By John Goodall, chief executive of Landbay

Over the last few weeks, I have read multiple articles highlighting that rents are rising significantly, particularly in large cities like London. Many commentators have tried to explain why this is and rightly point to a lack of supply. 

Before I focus on supply, I am also surprised that commentators don’t also seem to realise that rents are not immune from inflation. (And the biggest cost for landlords is interest payments and they are only moving one way). Rents have traditionally moved in line with nominal earnings.  

However, aside from inflation, I have not seen one article that highlights the biggest reason for this lack of supply, and one that was totally predictable. 

Slowing down the growth of BTL 

In early 2016 George Osborne introduced two measures in an attempt to specifically slow down the growth of buy-to-let, by bringing in imposing additional costs for landlords. The first measure was the extra 3% in stamp duty that landlords have to pay when they purchase properties.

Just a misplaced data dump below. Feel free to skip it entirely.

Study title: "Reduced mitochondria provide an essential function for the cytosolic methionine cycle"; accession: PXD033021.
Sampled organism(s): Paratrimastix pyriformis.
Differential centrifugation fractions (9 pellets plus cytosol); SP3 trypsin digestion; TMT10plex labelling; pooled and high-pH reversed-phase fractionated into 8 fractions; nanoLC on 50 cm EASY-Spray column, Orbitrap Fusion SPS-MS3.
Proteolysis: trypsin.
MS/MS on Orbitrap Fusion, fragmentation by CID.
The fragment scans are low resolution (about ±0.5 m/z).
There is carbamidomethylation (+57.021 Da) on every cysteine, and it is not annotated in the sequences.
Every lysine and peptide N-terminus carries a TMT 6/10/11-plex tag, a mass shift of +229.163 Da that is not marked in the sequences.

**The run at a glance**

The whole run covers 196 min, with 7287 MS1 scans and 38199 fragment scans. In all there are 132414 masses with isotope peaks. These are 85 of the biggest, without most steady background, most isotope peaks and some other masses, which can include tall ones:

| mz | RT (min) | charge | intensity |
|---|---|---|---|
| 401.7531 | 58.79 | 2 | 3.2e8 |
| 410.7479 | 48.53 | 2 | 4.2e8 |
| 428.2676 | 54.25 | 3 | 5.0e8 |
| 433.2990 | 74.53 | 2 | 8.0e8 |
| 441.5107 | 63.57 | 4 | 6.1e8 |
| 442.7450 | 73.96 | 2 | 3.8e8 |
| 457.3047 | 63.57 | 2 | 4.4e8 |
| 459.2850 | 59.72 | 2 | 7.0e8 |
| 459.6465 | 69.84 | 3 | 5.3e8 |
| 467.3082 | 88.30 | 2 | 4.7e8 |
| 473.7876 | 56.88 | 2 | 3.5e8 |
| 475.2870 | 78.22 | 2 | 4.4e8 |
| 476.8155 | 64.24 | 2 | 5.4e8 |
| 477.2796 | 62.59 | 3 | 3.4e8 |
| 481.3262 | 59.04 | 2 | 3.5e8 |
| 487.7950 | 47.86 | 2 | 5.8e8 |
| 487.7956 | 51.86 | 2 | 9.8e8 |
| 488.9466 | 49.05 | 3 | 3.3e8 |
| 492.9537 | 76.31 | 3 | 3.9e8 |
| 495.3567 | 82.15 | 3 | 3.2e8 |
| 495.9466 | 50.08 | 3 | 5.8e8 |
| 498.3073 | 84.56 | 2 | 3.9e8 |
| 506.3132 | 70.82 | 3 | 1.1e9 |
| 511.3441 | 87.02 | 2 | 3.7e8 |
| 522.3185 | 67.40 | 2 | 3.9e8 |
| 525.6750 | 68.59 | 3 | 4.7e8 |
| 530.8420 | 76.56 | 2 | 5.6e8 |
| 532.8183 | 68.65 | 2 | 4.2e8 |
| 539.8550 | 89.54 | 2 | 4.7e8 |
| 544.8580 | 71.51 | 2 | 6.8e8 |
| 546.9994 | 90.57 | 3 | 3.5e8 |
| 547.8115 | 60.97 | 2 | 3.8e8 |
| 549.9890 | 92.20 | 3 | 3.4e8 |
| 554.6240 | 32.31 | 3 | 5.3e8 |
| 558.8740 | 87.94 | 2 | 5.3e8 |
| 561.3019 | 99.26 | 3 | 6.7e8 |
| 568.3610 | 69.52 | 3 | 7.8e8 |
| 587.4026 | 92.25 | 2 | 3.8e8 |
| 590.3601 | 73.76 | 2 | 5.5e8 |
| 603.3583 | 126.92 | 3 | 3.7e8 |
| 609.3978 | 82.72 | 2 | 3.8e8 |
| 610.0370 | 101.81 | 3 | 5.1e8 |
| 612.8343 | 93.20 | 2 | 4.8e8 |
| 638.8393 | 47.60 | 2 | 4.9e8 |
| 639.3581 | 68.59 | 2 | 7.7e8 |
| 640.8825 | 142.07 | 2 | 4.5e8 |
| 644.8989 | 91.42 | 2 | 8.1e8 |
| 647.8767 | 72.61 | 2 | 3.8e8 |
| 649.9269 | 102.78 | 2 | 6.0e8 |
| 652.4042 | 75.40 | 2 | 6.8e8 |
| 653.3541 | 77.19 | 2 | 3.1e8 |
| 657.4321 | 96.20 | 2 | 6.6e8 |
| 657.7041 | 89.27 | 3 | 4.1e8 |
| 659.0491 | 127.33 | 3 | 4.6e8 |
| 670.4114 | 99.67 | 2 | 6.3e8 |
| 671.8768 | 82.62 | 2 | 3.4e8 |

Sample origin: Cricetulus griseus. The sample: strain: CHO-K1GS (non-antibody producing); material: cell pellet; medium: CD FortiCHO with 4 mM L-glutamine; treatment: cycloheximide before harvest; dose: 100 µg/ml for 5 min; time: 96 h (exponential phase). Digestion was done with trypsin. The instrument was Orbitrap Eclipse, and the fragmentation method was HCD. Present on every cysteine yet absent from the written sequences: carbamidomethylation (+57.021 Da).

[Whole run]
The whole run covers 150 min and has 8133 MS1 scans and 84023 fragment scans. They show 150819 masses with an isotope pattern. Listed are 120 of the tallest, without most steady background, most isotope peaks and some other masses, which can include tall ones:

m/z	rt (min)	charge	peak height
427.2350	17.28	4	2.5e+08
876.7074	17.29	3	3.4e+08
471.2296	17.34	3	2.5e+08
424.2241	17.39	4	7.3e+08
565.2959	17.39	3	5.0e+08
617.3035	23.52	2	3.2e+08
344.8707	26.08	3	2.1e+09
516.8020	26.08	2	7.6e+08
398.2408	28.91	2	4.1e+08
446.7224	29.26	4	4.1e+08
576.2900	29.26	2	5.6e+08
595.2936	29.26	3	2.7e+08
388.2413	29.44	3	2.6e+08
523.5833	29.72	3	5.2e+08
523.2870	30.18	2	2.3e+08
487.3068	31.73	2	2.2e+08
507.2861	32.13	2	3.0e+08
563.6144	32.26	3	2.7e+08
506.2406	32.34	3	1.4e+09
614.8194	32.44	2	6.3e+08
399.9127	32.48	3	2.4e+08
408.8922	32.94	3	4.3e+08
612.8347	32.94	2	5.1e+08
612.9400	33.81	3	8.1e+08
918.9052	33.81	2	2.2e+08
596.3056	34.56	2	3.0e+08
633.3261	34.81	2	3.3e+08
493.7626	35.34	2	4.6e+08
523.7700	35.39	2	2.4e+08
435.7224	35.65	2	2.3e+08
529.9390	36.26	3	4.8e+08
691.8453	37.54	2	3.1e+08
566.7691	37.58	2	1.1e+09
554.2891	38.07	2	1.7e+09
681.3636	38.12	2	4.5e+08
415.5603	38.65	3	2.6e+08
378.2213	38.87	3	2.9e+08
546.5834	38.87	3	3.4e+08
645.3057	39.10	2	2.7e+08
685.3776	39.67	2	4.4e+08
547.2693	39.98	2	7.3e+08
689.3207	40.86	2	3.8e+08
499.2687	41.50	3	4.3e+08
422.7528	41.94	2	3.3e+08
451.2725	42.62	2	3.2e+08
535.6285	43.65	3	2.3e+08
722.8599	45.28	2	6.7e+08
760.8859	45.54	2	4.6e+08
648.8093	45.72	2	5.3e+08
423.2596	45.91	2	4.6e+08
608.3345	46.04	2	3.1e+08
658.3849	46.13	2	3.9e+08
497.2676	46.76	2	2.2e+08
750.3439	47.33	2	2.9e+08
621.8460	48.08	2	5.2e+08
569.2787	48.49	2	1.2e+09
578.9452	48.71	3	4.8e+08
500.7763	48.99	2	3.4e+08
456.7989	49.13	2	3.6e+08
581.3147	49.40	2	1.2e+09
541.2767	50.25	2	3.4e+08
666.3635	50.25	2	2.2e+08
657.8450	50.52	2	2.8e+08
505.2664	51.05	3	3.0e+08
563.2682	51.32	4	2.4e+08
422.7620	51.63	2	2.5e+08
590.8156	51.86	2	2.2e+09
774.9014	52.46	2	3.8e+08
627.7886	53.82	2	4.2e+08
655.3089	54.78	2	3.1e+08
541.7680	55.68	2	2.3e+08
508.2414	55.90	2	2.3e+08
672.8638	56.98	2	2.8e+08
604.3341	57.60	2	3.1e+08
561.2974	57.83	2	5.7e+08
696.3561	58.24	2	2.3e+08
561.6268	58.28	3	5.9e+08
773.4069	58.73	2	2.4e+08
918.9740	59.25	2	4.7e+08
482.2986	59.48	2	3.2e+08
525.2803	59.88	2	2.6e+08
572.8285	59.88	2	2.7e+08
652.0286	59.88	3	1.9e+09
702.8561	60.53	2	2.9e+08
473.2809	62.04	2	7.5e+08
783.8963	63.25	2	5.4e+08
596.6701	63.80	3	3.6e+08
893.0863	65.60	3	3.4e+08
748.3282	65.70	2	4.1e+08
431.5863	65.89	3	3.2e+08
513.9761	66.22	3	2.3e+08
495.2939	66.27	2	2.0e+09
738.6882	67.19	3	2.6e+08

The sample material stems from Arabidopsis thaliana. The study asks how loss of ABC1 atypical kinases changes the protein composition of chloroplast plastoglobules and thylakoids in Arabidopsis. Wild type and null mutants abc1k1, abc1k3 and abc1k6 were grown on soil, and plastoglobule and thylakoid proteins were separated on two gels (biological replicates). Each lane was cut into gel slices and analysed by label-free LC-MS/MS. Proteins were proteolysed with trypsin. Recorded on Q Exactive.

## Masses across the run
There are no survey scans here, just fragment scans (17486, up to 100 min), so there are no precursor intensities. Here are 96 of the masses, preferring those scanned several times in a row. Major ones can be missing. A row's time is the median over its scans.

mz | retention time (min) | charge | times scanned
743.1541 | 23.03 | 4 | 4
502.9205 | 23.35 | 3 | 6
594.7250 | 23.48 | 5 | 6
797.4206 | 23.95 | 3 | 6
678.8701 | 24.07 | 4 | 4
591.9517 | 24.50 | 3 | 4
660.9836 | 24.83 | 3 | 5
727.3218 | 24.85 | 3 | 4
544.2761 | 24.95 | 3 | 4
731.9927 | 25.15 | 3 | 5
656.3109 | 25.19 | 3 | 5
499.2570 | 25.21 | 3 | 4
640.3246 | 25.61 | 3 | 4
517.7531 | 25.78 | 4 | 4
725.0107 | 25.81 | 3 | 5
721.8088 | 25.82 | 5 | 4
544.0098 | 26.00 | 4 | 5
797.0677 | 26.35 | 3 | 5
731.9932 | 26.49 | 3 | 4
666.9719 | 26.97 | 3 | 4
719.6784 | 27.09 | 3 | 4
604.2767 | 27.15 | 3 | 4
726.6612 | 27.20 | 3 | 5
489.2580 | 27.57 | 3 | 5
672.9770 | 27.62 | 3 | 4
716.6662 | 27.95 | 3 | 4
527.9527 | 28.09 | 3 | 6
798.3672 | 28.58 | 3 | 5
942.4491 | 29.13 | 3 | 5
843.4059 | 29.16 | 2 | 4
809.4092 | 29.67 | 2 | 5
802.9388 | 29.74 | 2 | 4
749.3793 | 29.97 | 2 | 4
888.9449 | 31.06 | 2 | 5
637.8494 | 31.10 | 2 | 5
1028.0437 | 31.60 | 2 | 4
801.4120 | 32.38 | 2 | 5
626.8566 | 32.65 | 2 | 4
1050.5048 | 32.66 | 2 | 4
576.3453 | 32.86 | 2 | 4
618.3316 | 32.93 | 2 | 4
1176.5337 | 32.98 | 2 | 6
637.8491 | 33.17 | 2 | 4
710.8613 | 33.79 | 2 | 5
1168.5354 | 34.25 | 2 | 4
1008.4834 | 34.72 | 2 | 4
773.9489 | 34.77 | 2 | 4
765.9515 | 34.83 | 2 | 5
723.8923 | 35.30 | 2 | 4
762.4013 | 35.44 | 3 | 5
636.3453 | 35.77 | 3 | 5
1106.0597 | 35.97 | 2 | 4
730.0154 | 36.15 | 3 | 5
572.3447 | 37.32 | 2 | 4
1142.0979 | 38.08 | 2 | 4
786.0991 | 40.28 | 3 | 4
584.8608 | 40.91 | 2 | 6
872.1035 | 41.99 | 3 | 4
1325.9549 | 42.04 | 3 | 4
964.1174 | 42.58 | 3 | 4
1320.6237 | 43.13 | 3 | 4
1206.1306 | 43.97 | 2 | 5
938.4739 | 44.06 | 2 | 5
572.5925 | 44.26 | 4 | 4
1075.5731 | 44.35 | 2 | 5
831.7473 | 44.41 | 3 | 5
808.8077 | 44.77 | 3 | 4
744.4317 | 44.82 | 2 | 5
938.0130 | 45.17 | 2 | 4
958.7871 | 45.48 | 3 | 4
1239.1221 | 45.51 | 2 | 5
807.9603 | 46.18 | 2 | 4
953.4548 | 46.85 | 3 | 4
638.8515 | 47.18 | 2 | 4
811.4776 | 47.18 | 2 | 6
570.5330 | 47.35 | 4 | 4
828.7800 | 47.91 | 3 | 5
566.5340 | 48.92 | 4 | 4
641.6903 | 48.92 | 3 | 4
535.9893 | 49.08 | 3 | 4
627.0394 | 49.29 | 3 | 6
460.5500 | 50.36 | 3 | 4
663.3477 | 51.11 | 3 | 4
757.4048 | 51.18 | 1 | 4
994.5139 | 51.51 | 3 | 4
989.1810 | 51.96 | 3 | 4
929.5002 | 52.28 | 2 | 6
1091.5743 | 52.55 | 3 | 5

Secondly, the removal of higher rate tax relief on mortgage interest payments where those properties were held directly in an individual’s name – thus intentionally penalising and deterring landlords that may own one or two properties (a significant part of the UK market).  

Then, in a rare display of co-ordinated economic policy, that would be welcome in combatting inflation, the Bank of England also introduced minimum underwriting standards for BTL. 

Outcome was predictable 

At the time, many participants within the BTL mortgage market, including lenders and brokers, made it clear that over time this would lead to higher rents as it would negatively impact the supply of rental property.  

Who would have thought that a government policy specifically targeting the private rental sector would actually work? Did no-one in the treasury consider that this may have an impact on rental prices? You would have thought that someone in the Treasury would understood Economics 101 (the name many universities use for their introductory undergraduate economics course) and know the rules of supply and demand. 

Government policy needs to change 

The private rental sector is a crucial part of the housing market, and it would be good if the new Prime Minister and government recognised this. They should understand that by not penalising and overtaxing the sector, then those tenants who are renting properties (including potential first-time buyers that are saving up for a deposit) may actually benefit.  

Affordable and high-quality rental accommodation is crucial for any economy that aspires to grow. Bashing and taxing landlords may be popular – but hopefully the new Prime Minister realises that this won’t help renters or the economy at large. 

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